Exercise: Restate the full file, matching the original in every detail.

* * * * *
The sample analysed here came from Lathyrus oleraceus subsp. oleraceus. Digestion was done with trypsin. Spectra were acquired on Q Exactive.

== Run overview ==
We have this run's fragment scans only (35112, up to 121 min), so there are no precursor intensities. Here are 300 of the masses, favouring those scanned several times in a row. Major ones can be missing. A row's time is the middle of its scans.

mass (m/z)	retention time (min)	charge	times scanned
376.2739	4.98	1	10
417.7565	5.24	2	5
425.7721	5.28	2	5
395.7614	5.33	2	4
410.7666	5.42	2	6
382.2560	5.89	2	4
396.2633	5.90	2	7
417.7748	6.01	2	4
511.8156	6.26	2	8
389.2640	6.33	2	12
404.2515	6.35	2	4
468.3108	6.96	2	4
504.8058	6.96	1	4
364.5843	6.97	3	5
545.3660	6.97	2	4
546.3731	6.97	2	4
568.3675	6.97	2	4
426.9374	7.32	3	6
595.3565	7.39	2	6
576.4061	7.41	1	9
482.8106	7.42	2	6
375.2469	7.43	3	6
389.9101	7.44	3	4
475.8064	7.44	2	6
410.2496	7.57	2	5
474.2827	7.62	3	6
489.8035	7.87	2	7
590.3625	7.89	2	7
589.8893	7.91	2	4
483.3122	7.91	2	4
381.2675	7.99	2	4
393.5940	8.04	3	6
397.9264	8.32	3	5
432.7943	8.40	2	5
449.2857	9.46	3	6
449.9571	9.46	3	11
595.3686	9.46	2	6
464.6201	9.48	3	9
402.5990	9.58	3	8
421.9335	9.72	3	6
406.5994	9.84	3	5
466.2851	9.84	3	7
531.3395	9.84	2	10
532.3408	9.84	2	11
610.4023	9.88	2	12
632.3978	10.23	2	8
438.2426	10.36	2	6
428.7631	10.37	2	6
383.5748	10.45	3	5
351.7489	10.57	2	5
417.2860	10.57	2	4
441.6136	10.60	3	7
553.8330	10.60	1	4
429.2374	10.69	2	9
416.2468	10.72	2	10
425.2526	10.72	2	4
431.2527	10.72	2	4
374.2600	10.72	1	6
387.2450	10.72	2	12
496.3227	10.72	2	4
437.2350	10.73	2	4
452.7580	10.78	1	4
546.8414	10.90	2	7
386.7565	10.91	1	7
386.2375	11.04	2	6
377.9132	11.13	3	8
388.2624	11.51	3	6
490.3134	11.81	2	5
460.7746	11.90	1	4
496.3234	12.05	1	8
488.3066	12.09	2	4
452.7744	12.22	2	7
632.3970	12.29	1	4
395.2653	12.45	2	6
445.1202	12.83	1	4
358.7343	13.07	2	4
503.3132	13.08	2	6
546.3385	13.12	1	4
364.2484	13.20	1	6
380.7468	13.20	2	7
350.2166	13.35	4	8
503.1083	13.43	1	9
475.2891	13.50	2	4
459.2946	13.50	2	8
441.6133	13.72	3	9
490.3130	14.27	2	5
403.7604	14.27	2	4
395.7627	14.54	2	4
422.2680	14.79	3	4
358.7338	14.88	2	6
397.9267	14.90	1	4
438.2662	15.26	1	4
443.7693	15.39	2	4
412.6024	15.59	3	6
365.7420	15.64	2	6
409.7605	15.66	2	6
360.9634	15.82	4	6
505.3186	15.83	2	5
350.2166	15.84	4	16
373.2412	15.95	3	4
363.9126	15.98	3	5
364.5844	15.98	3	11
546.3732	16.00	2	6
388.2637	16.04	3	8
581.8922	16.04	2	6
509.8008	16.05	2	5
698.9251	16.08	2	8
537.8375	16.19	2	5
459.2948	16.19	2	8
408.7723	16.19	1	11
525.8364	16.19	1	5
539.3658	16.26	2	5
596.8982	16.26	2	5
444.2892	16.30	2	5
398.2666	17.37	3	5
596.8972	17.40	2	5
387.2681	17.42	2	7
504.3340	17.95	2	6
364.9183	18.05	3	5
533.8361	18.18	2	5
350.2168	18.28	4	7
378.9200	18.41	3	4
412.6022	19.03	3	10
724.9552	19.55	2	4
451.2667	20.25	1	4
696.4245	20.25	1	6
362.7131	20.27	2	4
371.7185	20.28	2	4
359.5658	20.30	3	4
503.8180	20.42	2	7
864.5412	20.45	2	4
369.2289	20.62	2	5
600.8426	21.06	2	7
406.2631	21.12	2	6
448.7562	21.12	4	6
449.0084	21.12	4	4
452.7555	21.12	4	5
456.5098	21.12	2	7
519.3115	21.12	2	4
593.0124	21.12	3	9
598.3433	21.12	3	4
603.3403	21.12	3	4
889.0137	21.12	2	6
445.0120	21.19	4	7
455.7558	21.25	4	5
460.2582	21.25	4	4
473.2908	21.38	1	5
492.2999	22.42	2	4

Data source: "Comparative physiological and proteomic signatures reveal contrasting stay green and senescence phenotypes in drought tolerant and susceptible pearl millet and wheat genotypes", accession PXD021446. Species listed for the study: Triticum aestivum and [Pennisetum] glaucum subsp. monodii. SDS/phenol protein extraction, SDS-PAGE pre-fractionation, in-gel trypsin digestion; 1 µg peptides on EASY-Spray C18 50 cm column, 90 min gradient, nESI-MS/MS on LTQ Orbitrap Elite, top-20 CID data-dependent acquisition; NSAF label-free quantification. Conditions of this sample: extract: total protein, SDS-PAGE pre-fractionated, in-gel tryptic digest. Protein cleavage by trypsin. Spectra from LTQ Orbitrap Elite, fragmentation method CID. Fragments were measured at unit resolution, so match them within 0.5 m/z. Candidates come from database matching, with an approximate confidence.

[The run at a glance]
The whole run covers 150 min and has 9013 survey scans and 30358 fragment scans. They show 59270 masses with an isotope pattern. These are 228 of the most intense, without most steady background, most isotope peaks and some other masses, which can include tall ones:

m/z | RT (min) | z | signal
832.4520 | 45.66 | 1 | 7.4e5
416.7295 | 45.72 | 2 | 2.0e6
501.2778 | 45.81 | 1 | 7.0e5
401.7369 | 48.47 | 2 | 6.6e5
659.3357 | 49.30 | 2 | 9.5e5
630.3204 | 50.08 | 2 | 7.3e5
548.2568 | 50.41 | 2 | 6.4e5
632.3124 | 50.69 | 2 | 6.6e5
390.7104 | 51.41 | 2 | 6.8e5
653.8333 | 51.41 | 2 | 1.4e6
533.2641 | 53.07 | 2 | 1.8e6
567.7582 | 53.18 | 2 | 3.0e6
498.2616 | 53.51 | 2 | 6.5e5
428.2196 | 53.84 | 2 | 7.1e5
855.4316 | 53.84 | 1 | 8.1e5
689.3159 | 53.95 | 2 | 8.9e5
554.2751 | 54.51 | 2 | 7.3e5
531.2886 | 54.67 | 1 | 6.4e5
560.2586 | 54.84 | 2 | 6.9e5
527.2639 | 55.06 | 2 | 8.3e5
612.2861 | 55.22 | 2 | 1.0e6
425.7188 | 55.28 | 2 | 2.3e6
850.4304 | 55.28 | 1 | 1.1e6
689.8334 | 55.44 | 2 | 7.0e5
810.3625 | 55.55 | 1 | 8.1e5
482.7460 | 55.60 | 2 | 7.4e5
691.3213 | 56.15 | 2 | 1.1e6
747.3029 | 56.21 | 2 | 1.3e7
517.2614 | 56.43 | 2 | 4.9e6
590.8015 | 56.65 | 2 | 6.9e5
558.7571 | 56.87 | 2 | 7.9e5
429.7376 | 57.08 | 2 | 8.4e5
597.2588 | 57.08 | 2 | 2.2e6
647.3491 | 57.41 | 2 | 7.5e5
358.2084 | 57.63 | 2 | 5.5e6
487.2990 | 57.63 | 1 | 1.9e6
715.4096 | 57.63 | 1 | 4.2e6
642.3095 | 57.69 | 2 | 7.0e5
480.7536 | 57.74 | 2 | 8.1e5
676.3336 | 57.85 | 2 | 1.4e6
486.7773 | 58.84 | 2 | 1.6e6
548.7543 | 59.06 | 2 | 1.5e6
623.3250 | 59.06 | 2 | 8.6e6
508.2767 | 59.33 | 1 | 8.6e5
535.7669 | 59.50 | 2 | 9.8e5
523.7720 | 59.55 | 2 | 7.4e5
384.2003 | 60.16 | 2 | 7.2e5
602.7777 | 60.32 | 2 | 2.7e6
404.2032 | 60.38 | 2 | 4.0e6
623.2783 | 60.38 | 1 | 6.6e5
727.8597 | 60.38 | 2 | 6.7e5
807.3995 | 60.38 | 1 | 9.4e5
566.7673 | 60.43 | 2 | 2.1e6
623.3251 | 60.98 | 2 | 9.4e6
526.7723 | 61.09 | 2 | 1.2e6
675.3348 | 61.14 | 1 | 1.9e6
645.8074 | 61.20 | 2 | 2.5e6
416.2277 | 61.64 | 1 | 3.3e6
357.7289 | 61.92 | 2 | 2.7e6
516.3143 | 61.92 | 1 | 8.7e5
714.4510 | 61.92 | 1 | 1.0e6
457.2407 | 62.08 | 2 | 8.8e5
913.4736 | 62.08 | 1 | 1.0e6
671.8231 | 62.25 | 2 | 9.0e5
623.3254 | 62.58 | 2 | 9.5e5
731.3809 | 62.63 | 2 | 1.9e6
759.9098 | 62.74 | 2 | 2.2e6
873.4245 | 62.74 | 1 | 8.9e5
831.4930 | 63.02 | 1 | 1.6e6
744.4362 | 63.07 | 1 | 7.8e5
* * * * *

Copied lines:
The sample analysed here came from Lathyrus oleraceus subsp. oleraceus. Digestion was done with trypsin. Spectra were acquired on Q Exactive.

== Run overview ==
We have this run's fragment scans only (35112, up to 121 min), so there are no precursor intensities. Here are 300 of the masses, favouring those scanned several times in a row. Major ones can be missing. A row's time is the middle of its scans.

mass (m/z)	retention time (min)	charge	times scanned
376.2739	4.98	1	10
417.7565	5.24	2	5
425.7721	5.28	2	5
395.7614	5.33	2	4
410.7666	5.42	2	6
382.2560	5.89	2	4
396.2633	5.90	2	7
417.7748	6.01	2	4
511.8156	6.26	2	8
389.2640	6.33	2	12
404.2515	6.35	2	4
468.3108	6.96	2	4
504.8058	6.96	1	4
364.5843	6.97	3	5
545.3660	6.97	2	4
546.3731	6.97	2	4
568.3675	6.97	2	4
426.9374	7.32	3	6
595.3565	7.39	2	6
576.4061	7.41	1	9
482.8106	7.42	2	6
375.2469	7.43	3	6
389.9101	7.44	3	4
475.8064	7.44	2	6
410.2496	7.57	2	5
474.2827	7.62	3	6
489.8035	7.87	2	7
590.3625	7.89	2	7
589.8893	7.91	2	4
483.3122	7.91	2	4
381.2675	7.99	2	4
393.5940	8.04	3	6
397.9264	8.32	3	5
432.7943	8.40	2	5
449.2857	9.46	3	6
449.9571	9.46	3	11
595.3686	9.46	2	6
464.6201	9.48	3	9
402.5990	9.58	3	8
421.9335	9.72	3	6
406.5994	9.84	3	5
466.2851	9.84	3	7
531.3395	9.84	2	10
532.3408	9.84	2	11
610.4023	9.88	2	12
632.3978	10.23	2	8
438.2426	10.36	2	6
428.7631	10.37	2	6
383.5748	10.45	3	5
351.7489	10.57	2	5
417.2860	10.57	2	4
441.6136	10.60	3	7
553.8330	10.60	1	4
429.2374	10.69	2	9
416.2468	10.72	2	10
425.2526	10.72	2	4
431.2527	10.72	2	4
374.2600	10.72	1	6
387.2450	10.72	2	12
496.3227	10.72	2	4
437.2350	10.73	2	4
452.7580	10.78	1	4
546.8414	10.90	2	7
386.7565	10.91	1	7
386.2375	11.04	2	6
377.9132	11.13	3	8
388.2624	11.51	3	6
490.3134	11.81	2	5
460.7746	11.90	1	4
496.3234	12.05	1	8
488.3066	12.09	2	4
452.7744	12.22	2	7
632.3970	12.29	1	4
395.2653	12.45	2	6
445.1202	12.83	1	4
358.7343	13.07	2	4
503.3132	13.08	2	6
546.3385	13.12	1	4
364.2484	13.20	1	6
380.7468	13.20	2	7
350.2166	13.35	4	8
503.1083	13.43	1	9
475.2891	13.50	2	4
459.2946	13.50	2	8
441.6133	13.72	3	9
490.3130	14.27	2	5
403.7604	14.27	2	4
395.7627	14.54	2	4
422.2680	14.79	3	4
358.7338	14.88	2	6
397.9267	14.90	1	4
438.2662	15.26	1	4
443.7693	15.39	2	4
412.6024	15.59	3	6
365.7420	15.64	2	6
409.7605	15.66	2	6
360.9634	15.82	4	6
505.3186	15.83	2	5
350.2166	15.84	4	16
373.2412	15.95	3	4
363.9126	15.98	3	5
364.5844	15.98	3	11
546.3732	16.00	2	6
388.2637	16.04	3	8
581.8922	16.04	2	6
509.8008	16.05	2	5
698.9251	16.08	2	8
537.8375	16.19	2	5
459.2948	16.19	2	8
408.7723	16.19	1	11
525.8364	16.19	1	5
539.3658	16.26	2	5
596.8982	16.26	2	5
444.2892	16.30	2	5
398.2666	17.37	3	5
596.8972	17.40	2	5
387.2681	17.42	2	7
504.3340	17.95	2	6
364.9183	18.05	3	5
533.8361	18.18	2	5
350.2168	18.28	4	7
378.9200	18.41	3	4
412.6022	19.03	3	10
724.9552	19.55	2	4
451.2667	20.25	1	4
696.4245	20.25	1	6
362.7131	20.27	2	4
371.7185	20.28	2	4
359.5658	20.30	3	4
503.8180	20.42	2	7
864.5412	20.45	2	4
369.2289	20.62	2	5
600.8426	21.06	2	7
406.2631	21.12	2	6
448.7562	21.12	4	6
449.0084	21.12	4	4
452.7555	21.12	4	5
456.5098	21.12	2	7
519.3115	21.12	2	4
593.0124	21.12	3	9
598.3433	21.12	3	4
603.3403	21.12	3	4
889.0137	21.12	2	6
445.0120	21.19	4	7
455.7558	21.25	4	5
460.2582	21.25	4	4
473.2908	21.38	1	5
492.2999	22.42	2	4

Data source: "Comparative physiological and proteomic signatures reveal contrasting stay green and senescence phenotypes in drought tolerant and susceptible pearl millet and wheat genotypes", accession PXD021446. Species listed for the study: Triticum aestivum and [Pennisetum] glaucum subsp. monodii. SDS/phenol protein extraction, SDS-PAGE pre-fractionation, in-gel trypsin digestion; 1 µg peptides on EASY-Spray C18 50 cm column, 90 min gradient, nESI-MS/MS on LTQ Orbitrap Elite, top-20 CID data-dependent acquisition; NSAF label-free quantification. Conditions of this sample: extract: total protein, SDS-PAGE pre-fractionated, in-gel tryptic digest. Protein cleavage by trypsin. Spectra from LTQ Orbitrap Elite, fragmentation method CID. Fragments were measured at unit resolution, so match them within 0.5 m/z. Candidates come from database matching, with an approximate confidence.

[The run at a glance]
The whole run covers 150 min and has 9013 survey scans and 30358 fragment scans. They show 59270 masses with an isotope pattern. These are 228 of the most intense, without most steady background, most isotope peaks and some other masses, which can include tall ones:

m/z | RT (min) | z | signal
832.4520 | 45.66 | 1 | 7.4e5
416.7295 | 45.72 | 2 | 2.0e6
501.2778 | 45.81 | 1 | 7.0e5
401.7369 | 48.47 | 2 | 6.6e5
659.3357 | 49.30 | 2 | 9.5e5
630.3204 | 50.08 | 2 | 7.3e5
548.2568 | 50.41 | 2 | 6.4e5
632.3124 | 50.69 | 2 | 6.6e5
390.7104 | 51.41 | 2 | 6.8e5
653.8333 | 51.41 | 2 | 1.4e6
533.2641 | 53.07 | 2 | 1.8e6
567.7582 | 53.18 | 2 | 3.0e6
498.2616 | 53.51 | 2 | 6.5e5
428.2196 | 53.84 | 2 | 7.1e5
855.4316 | 53.84 | 1 | 8.1e5
689.3159 | 53.95 | 2 | 8.9e5
554.2751 | 54.51 | 2 | 7.3e5
531.2886 | 54.67 | 1 | 6.4e5
560.2586 | 54.84 | 2 | 6.9e5
527.2639 | 55.06 | 2 | 8.3e5
612.2861 | 55.22 | 2 | 1.0e6
425.7188 | 55.28 | 2 | 2.3e6
850.4304 | 55.28 | 1 | 1.1e6
689.8334 | 55.44 | 2 | 7.0e5
810.3625 | 55.55 | 1 | 8.1e5
482.7460 | 55.60 | 2 | 7.4e5
691.3213 | 56.15 | 2 | 1.1e6
747.3029 | 56.21 | 2 | 1.3e7
517.2614 | 56.43 | 2 | 4.9e6
590.8015 | 56.65 | 2 | 6.9e5
558.7571 | 56.87 | 2 | 7.9e5
429.7376 | 57.08 | 2 | 8.4e5
597.2588 | 57.08 | 2 | 2.2e6
647.3491 | 57.41 | 2 | 7.5e5
358.2084 | 57.63 | 2 | 5.5e6
487.2990 | 57.63 | 1 | 1.9e6
715.4096 | 57.63 | 1 | 4.2e6
642.3095 | 57.69 | 2 | 7.0e5
480.7536 | 57.74 | 2 | 8.1e5
676.3336 | 57.85 | 2 | 1.4e6
486.7773 | 58.84 | 2 | 1.6e6
548.7543 | 59.06 | 2 | 1.5e6
623.3250 | 59.06 | 2 | 8.6e6
508.2767 | 59.33 | 1 | 8.6e5
535.7669 | 59.50 | 2 | 9.8e5
523.7720 | 59.55 | 2 | 7.4e5
384.2003 | 60.16 | 2 | 7.2e5
602.7777 | 60.32 | 2 | 2.7e6
404.2032 | 60.38 | 2 | 4.0e6
623.2783 | 60.38 | 1 | 6.6e5
727.8597 | 60.38 | 2 | 6.7e5
807.3995 | 60.38 | 1 | 9.4e5
566.7673 | 60.43 | 2 | 2.1e6
623.3251 | 60.98 | 2 | 9.4e6
526.7723 | 61.09 | 2 | 1.2e6
675.3348 | 61.14 | 1 | 1.9e6
645.8074 | 61.20 | 2 | 2.5e6
416.2277 | 61.64 | 1 | 3.3e6
357.7289 | 61.92 | 2 | 2.7e6
516.3143 | 61.92 | 1 | 8.7e5
714.4510 | 61.92 | 1 | 1.0e6
457.2407 | 62.08 | 2 | 8.8e5
913.4736 | 62.08 | 1 | 1.0e6
671.8231 | 62.25 | 2 | 9.0e5
623.3254 | 62.58 | 2 | 9.5e5
731.3809 | 62.63 | 2 | 1.9e6
759.9098 | 62.74 | 2 | 2.2e6
873.4245 | 62.74 | 1 | 8.9e5
831.4930 | 63.02 | 1 | 1.6e6
744.4362 | 63.07 | 1 | 7.8e5